After a rough transition to virtual learning in March 2020 and then a completely virtual fall semester, Cal State Fullerton students prepared this week to tackle another semester of synchronous Zoom meetings and fast-approaching deadlines. 

first week illustration

(Jade McIntyre / Daily Titan)

Despite having experience with remote learning, many students still felt stressed and overwhelmed after their first week of spring classes, but there were some perks to tackling a third semester online. 

Makenna Kim, a first-year English major, said that she is still getting used to the various online platforms and how different professors use them. 

“It was kind of stressful, to be honest, because the teachers use different websites, and they sometimes make you go to entirely different websites, and sometimes it’s a little unorganized,” Kim said.

Despite the initial stress, Kim said she feels more confident this semester because she understands how to navigate Canvas and Titanium with more ease. 

Though many students are mourning the loss of a traditional college experience, this time online has given them the opportunity to learn how to use important online services like Zoom, Titanium and Canvas. 

For students who are trying to make the most of their online semester, Kim said that students should strive to participate more in their classes. It may be a simple piece of advice, but Kim said that participating in class can help students feel more engaged, and it helps them establish a relationship with their professors. Even in this digital world, there are opportunities for making connections, and Kim said that students should make an effort to work hard to reach out to their professors. 

“They have their office hours, and they’re always open to email, and I feel like they’re all pretty open to talk to students,” Kim said. “You can tell that the professors are trying. We have to give them something to work off of.” 

Connor Willey, a third-year communications major,  said that while his first week back was not overwhelming, getting back into the swing of school after a long break was difficult, especially under the circumstances of quarantine.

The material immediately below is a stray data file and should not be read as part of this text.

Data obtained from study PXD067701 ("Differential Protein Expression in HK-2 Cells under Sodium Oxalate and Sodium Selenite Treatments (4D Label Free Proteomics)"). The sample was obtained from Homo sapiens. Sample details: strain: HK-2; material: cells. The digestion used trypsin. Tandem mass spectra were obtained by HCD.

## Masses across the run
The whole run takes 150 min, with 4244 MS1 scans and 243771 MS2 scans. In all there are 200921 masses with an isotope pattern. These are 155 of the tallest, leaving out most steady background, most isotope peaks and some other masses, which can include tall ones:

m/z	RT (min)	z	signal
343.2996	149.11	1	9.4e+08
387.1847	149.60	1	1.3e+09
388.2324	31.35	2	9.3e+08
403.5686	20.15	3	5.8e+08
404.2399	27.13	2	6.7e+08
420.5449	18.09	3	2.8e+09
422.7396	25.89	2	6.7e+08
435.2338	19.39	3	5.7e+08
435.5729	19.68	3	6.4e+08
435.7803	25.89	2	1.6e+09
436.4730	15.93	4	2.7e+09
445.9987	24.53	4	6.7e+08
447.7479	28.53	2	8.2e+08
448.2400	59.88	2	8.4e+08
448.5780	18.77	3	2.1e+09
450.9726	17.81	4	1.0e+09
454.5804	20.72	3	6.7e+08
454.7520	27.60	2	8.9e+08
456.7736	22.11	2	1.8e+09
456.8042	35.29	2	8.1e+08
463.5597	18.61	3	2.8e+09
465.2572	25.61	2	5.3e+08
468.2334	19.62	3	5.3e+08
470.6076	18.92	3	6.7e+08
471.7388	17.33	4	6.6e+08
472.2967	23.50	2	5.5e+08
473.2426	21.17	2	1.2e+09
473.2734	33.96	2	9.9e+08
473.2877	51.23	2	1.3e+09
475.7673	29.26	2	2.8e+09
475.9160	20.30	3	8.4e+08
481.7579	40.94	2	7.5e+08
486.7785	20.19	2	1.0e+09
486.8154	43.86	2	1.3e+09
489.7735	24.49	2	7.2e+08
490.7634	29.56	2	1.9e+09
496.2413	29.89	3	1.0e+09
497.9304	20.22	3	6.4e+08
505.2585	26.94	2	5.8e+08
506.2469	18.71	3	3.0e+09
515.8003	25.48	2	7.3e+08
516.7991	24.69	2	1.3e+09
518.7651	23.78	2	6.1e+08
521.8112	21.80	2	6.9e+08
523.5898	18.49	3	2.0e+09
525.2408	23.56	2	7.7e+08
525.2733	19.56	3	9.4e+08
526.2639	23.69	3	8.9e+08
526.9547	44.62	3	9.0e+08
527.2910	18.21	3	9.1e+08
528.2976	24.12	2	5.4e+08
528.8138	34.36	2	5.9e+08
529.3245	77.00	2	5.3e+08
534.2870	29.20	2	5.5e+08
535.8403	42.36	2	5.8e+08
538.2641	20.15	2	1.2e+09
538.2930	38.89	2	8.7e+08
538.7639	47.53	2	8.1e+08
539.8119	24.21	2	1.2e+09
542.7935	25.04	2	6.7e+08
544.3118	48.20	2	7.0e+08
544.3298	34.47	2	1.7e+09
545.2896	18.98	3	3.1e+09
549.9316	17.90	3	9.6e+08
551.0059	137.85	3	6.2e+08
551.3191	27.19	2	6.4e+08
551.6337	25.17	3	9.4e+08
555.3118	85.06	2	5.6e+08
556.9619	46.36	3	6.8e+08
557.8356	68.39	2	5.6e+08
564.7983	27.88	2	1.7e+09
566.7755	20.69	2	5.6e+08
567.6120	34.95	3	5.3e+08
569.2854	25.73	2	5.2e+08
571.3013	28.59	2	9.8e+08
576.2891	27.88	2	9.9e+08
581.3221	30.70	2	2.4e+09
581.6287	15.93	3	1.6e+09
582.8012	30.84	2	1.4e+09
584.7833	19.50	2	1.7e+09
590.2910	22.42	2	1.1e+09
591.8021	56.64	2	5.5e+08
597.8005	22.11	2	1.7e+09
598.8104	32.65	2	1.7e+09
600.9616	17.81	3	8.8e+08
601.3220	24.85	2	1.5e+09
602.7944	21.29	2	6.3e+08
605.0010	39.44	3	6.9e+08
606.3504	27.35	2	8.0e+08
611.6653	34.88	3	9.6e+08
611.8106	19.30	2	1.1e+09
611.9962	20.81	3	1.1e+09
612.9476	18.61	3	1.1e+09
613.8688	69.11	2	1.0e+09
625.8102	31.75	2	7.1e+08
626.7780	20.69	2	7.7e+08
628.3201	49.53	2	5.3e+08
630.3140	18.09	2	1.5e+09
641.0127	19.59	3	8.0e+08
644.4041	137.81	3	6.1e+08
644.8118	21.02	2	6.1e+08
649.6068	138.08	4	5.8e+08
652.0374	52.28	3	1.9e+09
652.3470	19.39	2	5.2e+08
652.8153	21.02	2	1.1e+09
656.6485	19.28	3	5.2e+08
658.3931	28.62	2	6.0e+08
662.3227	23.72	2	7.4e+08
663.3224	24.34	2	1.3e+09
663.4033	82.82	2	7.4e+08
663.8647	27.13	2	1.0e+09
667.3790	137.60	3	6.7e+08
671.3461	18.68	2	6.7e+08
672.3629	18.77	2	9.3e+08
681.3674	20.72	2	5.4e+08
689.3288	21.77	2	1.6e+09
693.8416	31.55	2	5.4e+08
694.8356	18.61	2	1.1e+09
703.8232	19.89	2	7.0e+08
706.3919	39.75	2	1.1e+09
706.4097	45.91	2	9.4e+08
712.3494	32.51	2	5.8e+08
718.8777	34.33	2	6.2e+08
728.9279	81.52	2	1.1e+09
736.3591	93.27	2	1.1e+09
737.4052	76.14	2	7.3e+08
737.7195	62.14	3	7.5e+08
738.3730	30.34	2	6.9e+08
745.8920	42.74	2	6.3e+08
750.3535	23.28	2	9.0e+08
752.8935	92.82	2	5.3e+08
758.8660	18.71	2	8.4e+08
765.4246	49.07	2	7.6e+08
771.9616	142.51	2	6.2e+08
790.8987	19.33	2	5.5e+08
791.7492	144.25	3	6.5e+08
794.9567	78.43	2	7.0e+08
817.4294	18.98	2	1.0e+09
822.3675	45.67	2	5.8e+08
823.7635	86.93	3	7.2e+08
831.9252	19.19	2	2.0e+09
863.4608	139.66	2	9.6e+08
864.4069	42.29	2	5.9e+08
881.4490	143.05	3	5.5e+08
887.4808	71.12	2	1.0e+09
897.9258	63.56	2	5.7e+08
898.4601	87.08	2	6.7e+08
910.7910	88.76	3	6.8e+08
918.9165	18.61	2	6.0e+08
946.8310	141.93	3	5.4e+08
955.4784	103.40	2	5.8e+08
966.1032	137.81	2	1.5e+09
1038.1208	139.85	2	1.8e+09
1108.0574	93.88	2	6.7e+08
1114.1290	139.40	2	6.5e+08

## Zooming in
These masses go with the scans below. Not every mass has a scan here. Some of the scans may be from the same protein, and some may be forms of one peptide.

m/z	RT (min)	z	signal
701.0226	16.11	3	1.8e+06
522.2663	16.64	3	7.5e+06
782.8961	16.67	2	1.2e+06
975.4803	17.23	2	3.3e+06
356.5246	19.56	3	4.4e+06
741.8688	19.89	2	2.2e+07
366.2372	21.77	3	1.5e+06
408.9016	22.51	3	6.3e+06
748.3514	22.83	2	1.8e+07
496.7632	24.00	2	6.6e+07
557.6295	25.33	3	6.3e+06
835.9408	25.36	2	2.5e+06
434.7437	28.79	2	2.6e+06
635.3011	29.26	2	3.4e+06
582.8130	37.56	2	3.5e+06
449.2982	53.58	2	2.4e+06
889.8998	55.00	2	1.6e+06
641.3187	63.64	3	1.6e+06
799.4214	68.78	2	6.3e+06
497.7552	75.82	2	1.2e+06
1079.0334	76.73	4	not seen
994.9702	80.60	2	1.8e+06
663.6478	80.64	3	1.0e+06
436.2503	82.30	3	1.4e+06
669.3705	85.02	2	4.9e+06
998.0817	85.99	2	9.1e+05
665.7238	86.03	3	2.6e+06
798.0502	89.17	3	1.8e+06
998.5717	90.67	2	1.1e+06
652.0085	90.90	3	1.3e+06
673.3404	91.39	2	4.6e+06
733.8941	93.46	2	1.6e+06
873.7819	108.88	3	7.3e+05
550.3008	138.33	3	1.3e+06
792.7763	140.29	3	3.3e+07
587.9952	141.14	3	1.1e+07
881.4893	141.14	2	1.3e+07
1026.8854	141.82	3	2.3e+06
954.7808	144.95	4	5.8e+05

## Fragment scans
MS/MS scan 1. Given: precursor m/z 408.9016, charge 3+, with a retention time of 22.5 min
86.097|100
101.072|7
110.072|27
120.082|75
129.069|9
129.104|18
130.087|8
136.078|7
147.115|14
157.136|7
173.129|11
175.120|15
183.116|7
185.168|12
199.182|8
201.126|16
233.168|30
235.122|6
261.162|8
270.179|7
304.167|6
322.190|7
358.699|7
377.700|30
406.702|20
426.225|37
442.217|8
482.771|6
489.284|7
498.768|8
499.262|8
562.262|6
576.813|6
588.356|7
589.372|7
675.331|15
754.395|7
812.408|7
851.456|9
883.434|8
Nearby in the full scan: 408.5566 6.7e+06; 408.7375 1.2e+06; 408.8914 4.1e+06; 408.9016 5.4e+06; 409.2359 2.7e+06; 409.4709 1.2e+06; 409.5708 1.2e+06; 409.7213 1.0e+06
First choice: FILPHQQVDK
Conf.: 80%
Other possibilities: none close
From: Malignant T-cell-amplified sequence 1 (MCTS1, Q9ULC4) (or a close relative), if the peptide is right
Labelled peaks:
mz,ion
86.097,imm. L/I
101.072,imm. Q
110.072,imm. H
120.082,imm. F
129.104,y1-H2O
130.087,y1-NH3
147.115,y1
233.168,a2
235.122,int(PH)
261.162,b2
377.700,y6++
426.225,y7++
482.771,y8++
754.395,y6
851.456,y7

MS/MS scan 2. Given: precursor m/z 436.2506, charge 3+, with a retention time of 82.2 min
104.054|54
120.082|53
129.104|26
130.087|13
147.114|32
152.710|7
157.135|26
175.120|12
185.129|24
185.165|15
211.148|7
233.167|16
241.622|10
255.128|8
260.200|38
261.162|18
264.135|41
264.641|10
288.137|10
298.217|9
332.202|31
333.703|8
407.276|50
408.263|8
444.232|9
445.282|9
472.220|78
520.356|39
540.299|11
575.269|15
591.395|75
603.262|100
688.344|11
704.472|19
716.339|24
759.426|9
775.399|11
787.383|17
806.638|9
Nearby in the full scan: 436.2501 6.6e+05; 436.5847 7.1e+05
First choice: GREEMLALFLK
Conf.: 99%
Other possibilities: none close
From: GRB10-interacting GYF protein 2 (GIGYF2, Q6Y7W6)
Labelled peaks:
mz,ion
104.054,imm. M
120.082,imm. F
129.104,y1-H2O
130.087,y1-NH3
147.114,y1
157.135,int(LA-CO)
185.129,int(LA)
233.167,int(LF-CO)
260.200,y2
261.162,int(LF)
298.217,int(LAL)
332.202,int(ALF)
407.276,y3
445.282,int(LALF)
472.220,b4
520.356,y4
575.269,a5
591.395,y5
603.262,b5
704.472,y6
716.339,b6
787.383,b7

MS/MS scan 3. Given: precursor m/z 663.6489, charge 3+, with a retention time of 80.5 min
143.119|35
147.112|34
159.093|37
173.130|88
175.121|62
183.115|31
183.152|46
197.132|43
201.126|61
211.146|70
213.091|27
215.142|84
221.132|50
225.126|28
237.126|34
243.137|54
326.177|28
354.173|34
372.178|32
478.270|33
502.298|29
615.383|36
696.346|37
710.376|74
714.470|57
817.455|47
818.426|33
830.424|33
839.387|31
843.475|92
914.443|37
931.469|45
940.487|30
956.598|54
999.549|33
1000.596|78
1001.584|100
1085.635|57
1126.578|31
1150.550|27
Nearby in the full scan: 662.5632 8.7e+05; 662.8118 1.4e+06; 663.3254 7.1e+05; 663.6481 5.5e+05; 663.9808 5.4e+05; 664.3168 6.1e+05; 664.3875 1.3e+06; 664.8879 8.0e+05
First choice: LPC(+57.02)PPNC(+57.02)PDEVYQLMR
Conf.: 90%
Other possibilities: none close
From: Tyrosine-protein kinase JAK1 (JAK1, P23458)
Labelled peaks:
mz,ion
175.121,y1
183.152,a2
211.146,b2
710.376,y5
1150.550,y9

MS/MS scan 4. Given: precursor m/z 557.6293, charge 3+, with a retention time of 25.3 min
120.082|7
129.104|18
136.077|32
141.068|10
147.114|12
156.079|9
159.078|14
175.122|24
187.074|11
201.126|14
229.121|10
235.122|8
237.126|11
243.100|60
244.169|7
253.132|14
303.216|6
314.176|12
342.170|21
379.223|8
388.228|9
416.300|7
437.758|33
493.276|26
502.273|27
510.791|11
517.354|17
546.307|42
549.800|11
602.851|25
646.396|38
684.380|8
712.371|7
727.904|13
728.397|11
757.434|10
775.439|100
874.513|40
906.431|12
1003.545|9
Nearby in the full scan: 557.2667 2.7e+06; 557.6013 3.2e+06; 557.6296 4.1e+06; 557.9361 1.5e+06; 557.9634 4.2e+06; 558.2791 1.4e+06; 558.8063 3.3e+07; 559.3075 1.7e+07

“It wasn’t an overwhelming amount of work, but I had to switch gears in my brain,” Willey said. 

Willey said he plans to take advantage of one-on-one Zoom meetings with his professors this semester. Willey said these meetings helped him in the past, and he said students should try to make those connections even if they are not the same as in-person meetings.

“I think it’s still possible to connect with your teachers. It’s not the same as being in class, it’s not to that extent, but I think it’s still possible,” Willey said.

Jenna Achtien, a first-year Spanish major, said that despite having a week of classes, she still does not feel like school has really started.

“It was good to get back into classes, but at the same time, I really didn’t feel like we were back in school again. It mentally didn’t click, but it was nice to see my teacher’s faces,” Achtien said. 

Despite her own struggles with online learning, Achtien said she understands that her professors are also struggling despite many of them having the experience of previous semesters.

“I feel like it’s just as much of a challenge sometimes for the professors because they’re really not used to technology. I even had one professor who forgot to put her volume higher so she can hear us,” Achtien said.

Achtien said students can kick the spring semester off by making a Discord group chat for their classes so they can stay in touch with classmates more frequently.

It is also clear that some students feel unorganized and overwhelmed, and Willey said that writing everything down on a calendar helped him visualize and plan out his week. 

After a week of spring classes, students are preparing for another virtual semester and pushing toward their goals of passing classes, all while professors are trying to adapt to teaching virtually. 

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